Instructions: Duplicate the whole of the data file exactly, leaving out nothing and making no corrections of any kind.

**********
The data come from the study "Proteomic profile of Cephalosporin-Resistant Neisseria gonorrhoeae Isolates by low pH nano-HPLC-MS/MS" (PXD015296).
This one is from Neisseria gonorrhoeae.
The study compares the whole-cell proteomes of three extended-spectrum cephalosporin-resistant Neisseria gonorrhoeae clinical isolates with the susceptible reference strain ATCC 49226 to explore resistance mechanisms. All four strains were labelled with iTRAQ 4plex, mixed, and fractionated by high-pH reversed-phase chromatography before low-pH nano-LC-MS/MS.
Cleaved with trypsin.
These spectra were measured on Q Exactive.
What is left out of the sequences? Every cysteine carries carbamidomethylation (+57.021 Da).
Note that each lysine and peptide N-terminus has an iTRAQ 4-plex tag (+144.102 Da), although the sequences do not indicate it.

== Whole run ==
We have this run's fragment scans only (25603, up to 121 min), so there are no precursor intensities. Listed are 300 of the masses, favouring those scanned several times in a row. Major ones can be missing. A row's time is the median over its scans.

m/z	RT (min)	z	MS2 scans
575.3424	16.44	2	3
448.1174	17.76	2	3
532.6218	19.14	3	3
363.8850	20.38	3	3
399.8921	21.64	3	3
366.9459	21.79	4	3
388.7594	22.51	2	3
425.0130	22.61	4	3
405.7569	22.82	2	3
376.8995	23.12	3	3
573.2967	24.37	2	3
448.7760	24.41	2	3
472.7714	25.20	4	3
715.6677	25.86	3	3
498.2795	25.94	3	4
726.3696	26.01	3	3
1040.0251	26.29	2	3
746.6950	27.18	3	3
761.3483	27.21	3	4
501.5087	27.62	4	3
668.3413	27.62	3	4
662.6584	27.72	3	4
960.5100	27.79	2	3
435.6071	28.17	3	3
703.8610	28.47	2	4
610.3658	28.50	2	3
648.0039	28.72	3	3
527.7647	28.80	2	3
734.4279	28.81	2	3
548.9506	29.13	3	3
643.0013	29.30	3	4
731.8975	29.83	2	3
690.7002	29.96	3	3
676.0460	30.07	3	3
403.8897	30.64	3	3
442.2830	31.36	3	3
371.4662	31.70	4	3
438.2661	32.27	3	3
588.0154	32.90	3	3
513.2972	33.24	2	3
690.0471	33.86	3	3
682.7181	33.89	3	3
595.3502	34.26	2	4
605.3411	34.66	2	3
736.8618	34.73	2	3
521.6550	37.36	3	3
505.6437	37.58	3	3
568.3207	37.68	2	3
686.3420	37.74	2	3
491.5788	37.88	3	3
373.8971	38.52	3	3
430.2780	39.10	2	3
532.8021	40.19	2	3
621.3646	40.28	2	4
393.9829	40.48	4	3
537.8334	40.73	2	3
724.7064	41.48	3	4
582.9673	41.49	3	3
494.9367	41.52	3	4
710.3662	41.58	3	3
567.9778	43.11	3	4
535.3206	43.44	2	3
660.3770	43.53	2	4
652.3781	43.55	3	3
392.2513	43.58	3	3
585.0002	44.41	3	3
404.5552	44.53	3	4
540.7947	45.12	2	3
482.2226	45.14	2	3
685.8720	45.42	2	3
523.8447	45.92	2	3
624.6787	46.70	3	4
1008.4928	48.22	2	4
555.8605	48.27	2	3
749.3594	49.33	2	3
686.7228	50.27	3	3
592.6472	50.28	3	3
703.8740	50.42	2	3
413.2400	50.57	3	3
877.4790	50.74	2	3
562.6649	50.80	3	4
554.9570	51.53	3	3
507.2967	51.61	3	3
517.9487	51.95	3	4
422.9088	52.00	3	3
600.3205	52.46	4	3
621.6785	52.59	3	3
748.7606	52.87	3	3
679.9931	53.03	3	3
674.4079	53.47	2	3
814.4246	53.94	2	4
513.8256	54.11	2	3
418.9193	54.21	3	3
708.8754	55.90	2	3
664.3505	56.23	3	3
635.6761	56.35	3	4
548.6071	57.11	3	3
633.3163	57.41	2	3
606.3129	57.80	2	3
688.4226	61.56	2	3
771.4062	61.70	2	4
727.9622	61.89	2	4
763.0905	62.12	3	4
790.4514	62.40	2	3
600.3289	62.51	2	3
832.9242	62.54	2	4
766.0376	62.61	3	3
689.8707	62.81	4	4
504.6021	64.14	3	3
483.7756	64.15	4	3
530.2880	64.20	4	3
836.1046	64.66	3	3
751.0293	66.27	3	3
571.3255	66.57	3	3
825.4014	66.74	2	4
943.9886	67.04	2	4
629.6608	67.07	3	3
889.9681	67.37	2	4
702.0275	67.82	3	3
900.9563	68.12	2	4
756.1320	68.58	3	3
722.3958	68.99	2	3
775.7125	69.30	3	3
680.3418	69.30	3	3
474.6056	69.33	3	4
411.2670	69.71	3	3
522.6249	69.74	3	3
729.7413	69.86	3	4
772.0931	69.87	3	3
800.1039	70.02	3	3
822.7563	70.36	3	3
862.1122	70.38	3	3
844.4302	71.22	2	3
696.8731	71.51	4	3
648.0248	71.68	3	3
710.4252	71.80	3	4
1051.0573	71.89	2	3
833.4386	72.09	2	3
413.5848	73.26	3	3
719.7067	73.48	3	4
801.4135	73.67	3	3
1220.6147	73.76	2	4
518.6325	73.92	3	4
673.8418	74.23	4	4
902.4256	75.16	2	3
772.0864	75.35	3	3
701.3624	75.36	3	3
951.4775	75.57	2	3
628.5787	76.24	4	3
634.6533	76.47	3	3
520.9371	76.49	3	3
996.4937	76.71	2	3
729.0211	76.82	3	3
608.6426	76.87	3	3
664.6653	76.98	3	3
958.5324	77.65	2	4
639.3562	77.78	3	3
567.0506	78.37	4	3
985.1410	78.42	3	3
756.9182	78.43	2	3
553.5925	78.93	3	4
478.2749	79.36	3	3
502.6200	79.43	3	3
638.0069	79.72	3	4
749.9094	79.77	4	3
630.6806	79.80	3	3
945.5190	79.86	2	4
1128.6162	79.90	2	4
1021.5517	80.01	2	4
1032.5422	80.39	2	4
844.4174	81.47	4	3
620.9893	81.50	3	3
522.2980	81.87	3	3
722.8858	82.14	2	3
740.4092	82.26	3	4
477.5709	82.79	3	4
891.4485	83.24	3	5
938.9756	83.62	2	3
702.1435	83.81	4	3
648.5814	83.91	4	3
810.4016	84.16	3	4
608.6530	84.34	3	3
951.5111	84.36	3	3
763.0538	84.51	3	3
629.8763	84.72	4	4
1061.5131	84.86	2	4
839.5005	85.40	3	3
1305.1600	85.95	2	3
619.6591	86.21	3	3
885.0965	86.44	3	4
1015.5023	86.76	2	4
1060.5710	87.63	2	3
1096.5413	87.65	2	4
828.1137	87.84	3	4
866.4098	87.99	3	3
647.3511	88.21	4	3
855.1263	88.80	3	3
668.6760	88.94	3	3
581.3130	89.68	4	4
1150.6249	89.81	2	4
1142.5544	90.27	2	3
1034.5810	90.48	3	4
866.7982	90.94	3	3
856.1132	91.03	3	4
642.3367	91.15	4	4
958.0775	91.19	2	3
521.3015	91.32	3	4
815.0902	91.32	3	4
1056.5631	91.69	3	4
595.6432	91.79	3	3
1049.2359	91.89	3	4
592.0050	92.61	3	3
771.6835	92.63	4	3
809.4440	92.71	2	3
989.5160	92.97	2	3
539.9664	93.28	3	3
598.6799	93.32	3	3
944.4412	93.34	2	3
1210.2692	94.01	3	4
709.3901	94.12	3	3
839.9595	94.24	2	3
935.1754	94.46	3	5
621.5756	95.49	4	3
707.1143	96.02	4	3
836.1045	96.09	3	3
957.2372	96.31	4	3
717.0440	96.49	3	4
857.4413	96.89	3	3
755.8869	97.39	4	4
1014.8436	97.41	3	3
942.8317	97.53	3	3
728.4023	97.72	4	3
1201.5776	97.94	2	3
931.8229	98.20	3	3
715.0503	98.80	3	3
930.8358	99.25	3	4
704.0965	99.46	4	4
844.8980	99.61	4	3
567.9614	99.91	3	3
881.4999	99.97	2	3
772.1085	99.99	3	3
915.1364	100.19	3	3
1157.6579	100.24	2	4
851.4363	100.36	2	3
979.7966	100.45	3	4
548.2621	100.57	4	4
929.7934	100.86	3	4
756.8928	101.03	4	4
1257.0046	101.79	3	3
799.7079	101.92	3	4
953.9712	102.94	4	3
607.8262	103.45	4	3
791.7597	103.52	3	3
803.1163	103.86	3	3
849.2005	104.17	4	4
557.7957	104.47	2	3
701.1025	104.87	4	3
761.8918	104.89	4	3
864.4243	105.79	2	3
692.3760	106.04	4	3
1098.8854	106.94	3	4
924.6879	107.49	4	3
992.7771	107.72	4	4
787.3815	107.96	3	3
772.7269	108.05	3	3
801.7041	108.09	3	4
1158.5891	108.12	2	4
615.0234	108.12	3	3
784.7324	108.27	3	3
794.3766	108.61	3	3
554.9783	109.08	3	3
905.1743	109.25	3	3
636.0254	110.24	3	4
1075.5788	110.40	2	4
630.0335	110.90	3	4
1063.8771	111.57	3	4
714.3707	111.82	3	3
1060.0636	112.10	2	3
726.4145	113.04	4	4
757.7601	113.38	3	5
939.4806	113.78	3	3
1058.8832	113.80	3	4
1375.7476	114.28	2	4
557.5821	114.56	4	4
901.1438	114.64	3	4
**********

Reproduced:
The data come from the study "Proteomic profile of Cephalosporin-Resistant Neisseria gonorrhoeae Isolates by low pH nano-HPLC-MS/MS" (PXD015296).
This one is from Neisseria gonorrhoeae.
The study compares the whole-cell proteomes of three extended-spectrum cephalosporin-resistant Neisseria gonorrhoeae clinical isolates with the susceptible reference strain ATCC 49226 to explore resistance mechanisms. All four strains were labelled with iTRAQ 4plex, mixed, and fractionated by high-pH reversed-phase chromatography before low-pH nano-LC-MS/MS.
Cleaved with trypsin.
These spectra were measured on Q Exactive.
What is left out of the sequences? Every cysteine carries carbamidomethylation (+57.021 Da).
Note that each lysine and peptide N-terminus has an iTRAQ 4-plex tag (+144.102 Da), although the sequences do not indicate it.

== Whole run ==
We have this run's fragment scans only (25603, up to 121 min), so there are no precursor intensities. Listed are 300 of the masses, favouring those scanned several times in a row. Major ones can be missing. A row's time is the median over its scans.

m/z	RT (min)	z	MS2 scans
575.3424	16.44	2	3
448.1174	17.76	2	3
532.6218	19.14	3	3
363.8850	20.38	3	3
399.8921	21.64	3	3
366.9459	21.79	4	3
388.7594	22.51	2	3
425.0130	22.61	4	3
405.7569	22.82	2	3
376.8995	23.12	3	3
573.2967	24.37	2	3
448.7760	24.41	2	3
472.7714	25.20	4	3
715.6677	25.86	3	3
498.2795	25.94	3	4
726.3696	26.01	3	3
1040.0251	26.29	2	3
746.6950	27.18	3	3
761.3483	27.21	3	4
501.5087	27.62	4	3
668.3413	27.62	3	4
662.6584	27.72	3	4
960.5100	27.79	2	3
435.6071	28.17	3	3
703.8610	28.47	2	4
610.3658	28.50	2	3
648.0039	28.72	3	3
527.7647	28.80	2	3
734.4279	28.81	2	3
548.9506	29.13	3	3
643.0013	29.30	3	4
731.8975	29.83	2	3
690.7002	29.96	3	3
676.0460	30.07	3	3
403.8897	30.64	3	3
442.2830	31.36	3	3
371.4662	31.70	4	3
438.2661	32.27	3	3
588.0154	32.90	3	3
513.2972	33.24	2	3
690.0471	33.86	3	3
682.7181	33.89	3	3
595.3502	34.26	2	4
605.3411	34.66	2	3
736.8618	34.73	2	3
521.6550	37.36	3	3
505.6437	37.58	3	3
568.3207	37.68	2	3
686.3420	37.74	2	3
491.5788	37.88	3	3
373.8971	38.52	3	3
430.2780	39.10	2	3
532.8021	40.19	2	3
621.3646	40.28	2	4
393.9829	40.48	4	3
537.8334	40.73	2	3
724.7064	41.48	3	4
582.9673	41.49	3	3
494.9367	41.52	3	4
710.3662	41.58	3	3
567.9778	43.11	3	4
535.3206	43.44	2	3
660.3770	43.53	2	4
652.3781	43.55	3	3
392.2513	43.58	3	3
585.0002	44.41	3	3
404.5552	44.53	3	4
540.7947	45.12	2	3
482.2226	45.14	2	3
685.8720	45.42	2	3
523.8447	45.92	2	3
624.6787	46.70	3	4
1008.4928	48.22	2	4
555.8605	48.27	2	3
749.3594	49.33	2	3
686.7228	50.27	3	3
592.6472	50.28	3	3
703.8740	50.42	2	3
413.2400	50.57	3	3
877.4790	50.74	2	3
562.6649	50.80	3	4
554.9570	51.53	3	3
507.2967	51.61	3	3
517.9487	51.95	3	4
422.9088	52.00	3	3
600.3205	52.46	4	3
621.6785	52.59	3	3
748.7606	52.87	3	3
679.9931	53.03	3	3
674.4079	53.47	2	3
814.4246	53.94	2	4
513.8256	54.11	2	3
418.9193	54.21	3	3
708.8754	55.90	2	3
664.3505	56.23	3	3
635.6761	56.35	3	4
548.6071	57.11	3	3
633.3163	57.41	2	3
606.3129	57.80	2	3
688.4226	61.56	2	3
771.4062	61.70	2	4
727.9622	61.89	2	4
763.0905	62.12	3	4
790.4514	62.40	2	3
600.3289	62.51	2	3
832.9242	62.54	2	4
766.0376	62.61	3	3
689.8707	62.81	4	4
504.6021	64.14	3	3
483.7756	64.15	4	3
530.2880	64.20	4	3
836.1046	64.66	3	3
751.0293	66.27	3	3
571.3255	66.57	3	3
825.4014	66.74	2	4
943.9886	67.04	2	4
629.6608	67.07	3	3
889.9681	67.37	2	4
702.0275	67.82	3	3
900.9563	68.12	2	4
756.1320	68.58	3	3
722.3958	68.99	2	3
775.7125	69.30	3	3
680.3418	69.30	3	3
474.6056	69.33	3	4
411.2670	69.71	3	3
522.6249	69.74	3	3
729.7413	69.86	3	4
772.0931	69.87	3	3
800.1039	70.02	3	3
822.7563	70.36	3	3
862.1122	70.38	3	3
844.4302	71.22	2	3
696.8731	71.51	4	3
648.0248	71.68	3	3
710.4252	71.80	3	4
1051.0573	71.89	2	3
833.4386	72.09	2	3
413.5848	73.26	3	3
719.7067	73.48	3	4
801.4135	73.67	3	3
1220.6147	73.76	2	4
518.6325	73.92	3	4
673.8418	74.23	4	4
902.4256	75.16	2	3
772.0864	75.35	3	3
701.3624	75.36	3	3
951.4775	75.57	2	3
628.5787	76.24	4	3
634.6533	76.47	3	3
520.9371	76.49	3	3
996.4937	76.71	2	3
729.0211	76.82	3	3
608.6426	76.87	3	3
664.6653	76.98	3	3
958.5324	77.65	2	4
639.3562	77.78	3	3
567.0506	78.37	4	3
985.1410	78.42	3	3
756.9182	78.43	2	3
553.5925	78.93	3	4
478.2749	79.36	3	3
502.6200	79.43	3	3
638.0069	79.72	3	4
749.9094	79.77	4	3
630.6806	79.80	3	3
945.5190	79.86	2	4
1128.6162	79.90	2	4
1021.5517	80.01	2	4
1032.5422	80.39	2	4
844.4174	81.47	4	3
620.9893	81.50	3	3
522.2980	81.87	3	3
722.8858	82.14	2	3
740.4092	82.26	3	4
477.5709	82.79	3	4
891.4485	83.24	3	5
938.9756	83.62	2	3
702.1435	83.81	4	3
648.5814	83.91	4	3
810.4016	84.16	3	4
608.6530	84.34	3	3
951.5111	84.36	3	3
763.0538	84.51	3	3
629.8763	84.72	4	4
1061.5131	84.86	2	4
839.5005	85.40	3	3
1305.1600	85.95	2	3
619.6591	86.21	3	3
885.0965	86.44	3	4
1015.5023	86.76	2	4
1060.5710	87.63	2	3
1096.5413	87.65	2	4
828.1137	87.84	3	4
866.4098	87.99	3	3
647.3511	88.21	4	3
855.1263	88.80	3	3
668.6760	88.94	3	3
581.3130	89.68	4	4
1150.6249	89.81	2	4
1142.5544	90.27	2	3
1034.5810	90.48	3	4
866.7982	90.94	3	3
856.1132	91.03	3	4
642.3367	91.15	4	4
958.0775	91.19	2	3
521.3015	91.32	3	4
815.0902	91.32	3	4
1056.5631	91.69	3	4
595.6432	91.79	3	3
1049.2359	91.89	3	4
592.0050	92.61	3	3
771.6835	92.63	4	3
809.4440	92.71	2	3
989.5160	92.97	2	3
539.9664	93.28	3	3
598.6799	93.32	3	3
944.4412	93.34	2	3
1210.2692	94.01	3	4
709.3901	94.12	3	3
839.9595	94.24	2	3
935.1754	94.46	3	5
621.5756	95.49	4	3
707.1143	96.02	4	3
836.1045	96.09	3	3
957.2372	96.31	4	3
717.0440	96.49	3	4
857.4413	96.89	3	3
755.8869	97.39	4	4
1014.8436	97.41	3	3
942.8317	97.53	3	3
728.4023	97.72	4	3
1201.5776	97.94	2	3
931.8229	98.20	3	3
715.0503	98.80	3	3
930.8358	99.25	3	4
704.0965	99.46	4	4
844.8980	99.61	4	3
567.9614	99.91	3	3
881.4999	99.97	2	3
772.1085	99.99	3	3
915.1364	100.19	3	3
1157.6579	100.24	2	4
851.4363	100.36	2	3
979.7966	100.45	3	4
548.2621	100.57	4	4
929.7934	100.86	3	4
756.8928	101.03	4	4
1257.0046	101.79	3	3
799.7079	101.92	3	4
953.9712	102.94	4	3
607.8262	103.45	4	3
791.7597	103.52	3	3
803.1163	103.86	3	3
849.2005	104.17	4	4
557.7957	104.47	2	3
701.1025	104.87	4	3
761.8918	104.89	4	3
864.4243	105.79	2	3
692.3760	106.04	4	3
1098.8854	106.94	3	4
924.6879	107.49	4	3
992.7771	107.72	4	4
787.3815	107.96	3	3
772.7269	108.05	3	3
801.7041	108.09	3	4
1158.5891	108.12	2	4
615.0234	108.12	3	3
784.7324	108.27	3	3
794.3766	108.61	3	3
554.9783	109.08	3	3
905.1743	109.25	3	3
636.0254	110.24	3	4
1075.5788	110.40	2	4
630.0335	110.90	3	4
1063.8771	111.57	3	4
714.3707	111.82	3	3
1060.0636	112.10	2	3
726.4145	113.04	4	4
757.7601	113.38	3	5
939.4806	113.78	3	3
1058.8832	113.80	3	4
1375.7476	114.28	2	4
557.5821	114.56	4	4
901.1438	114.64	3	4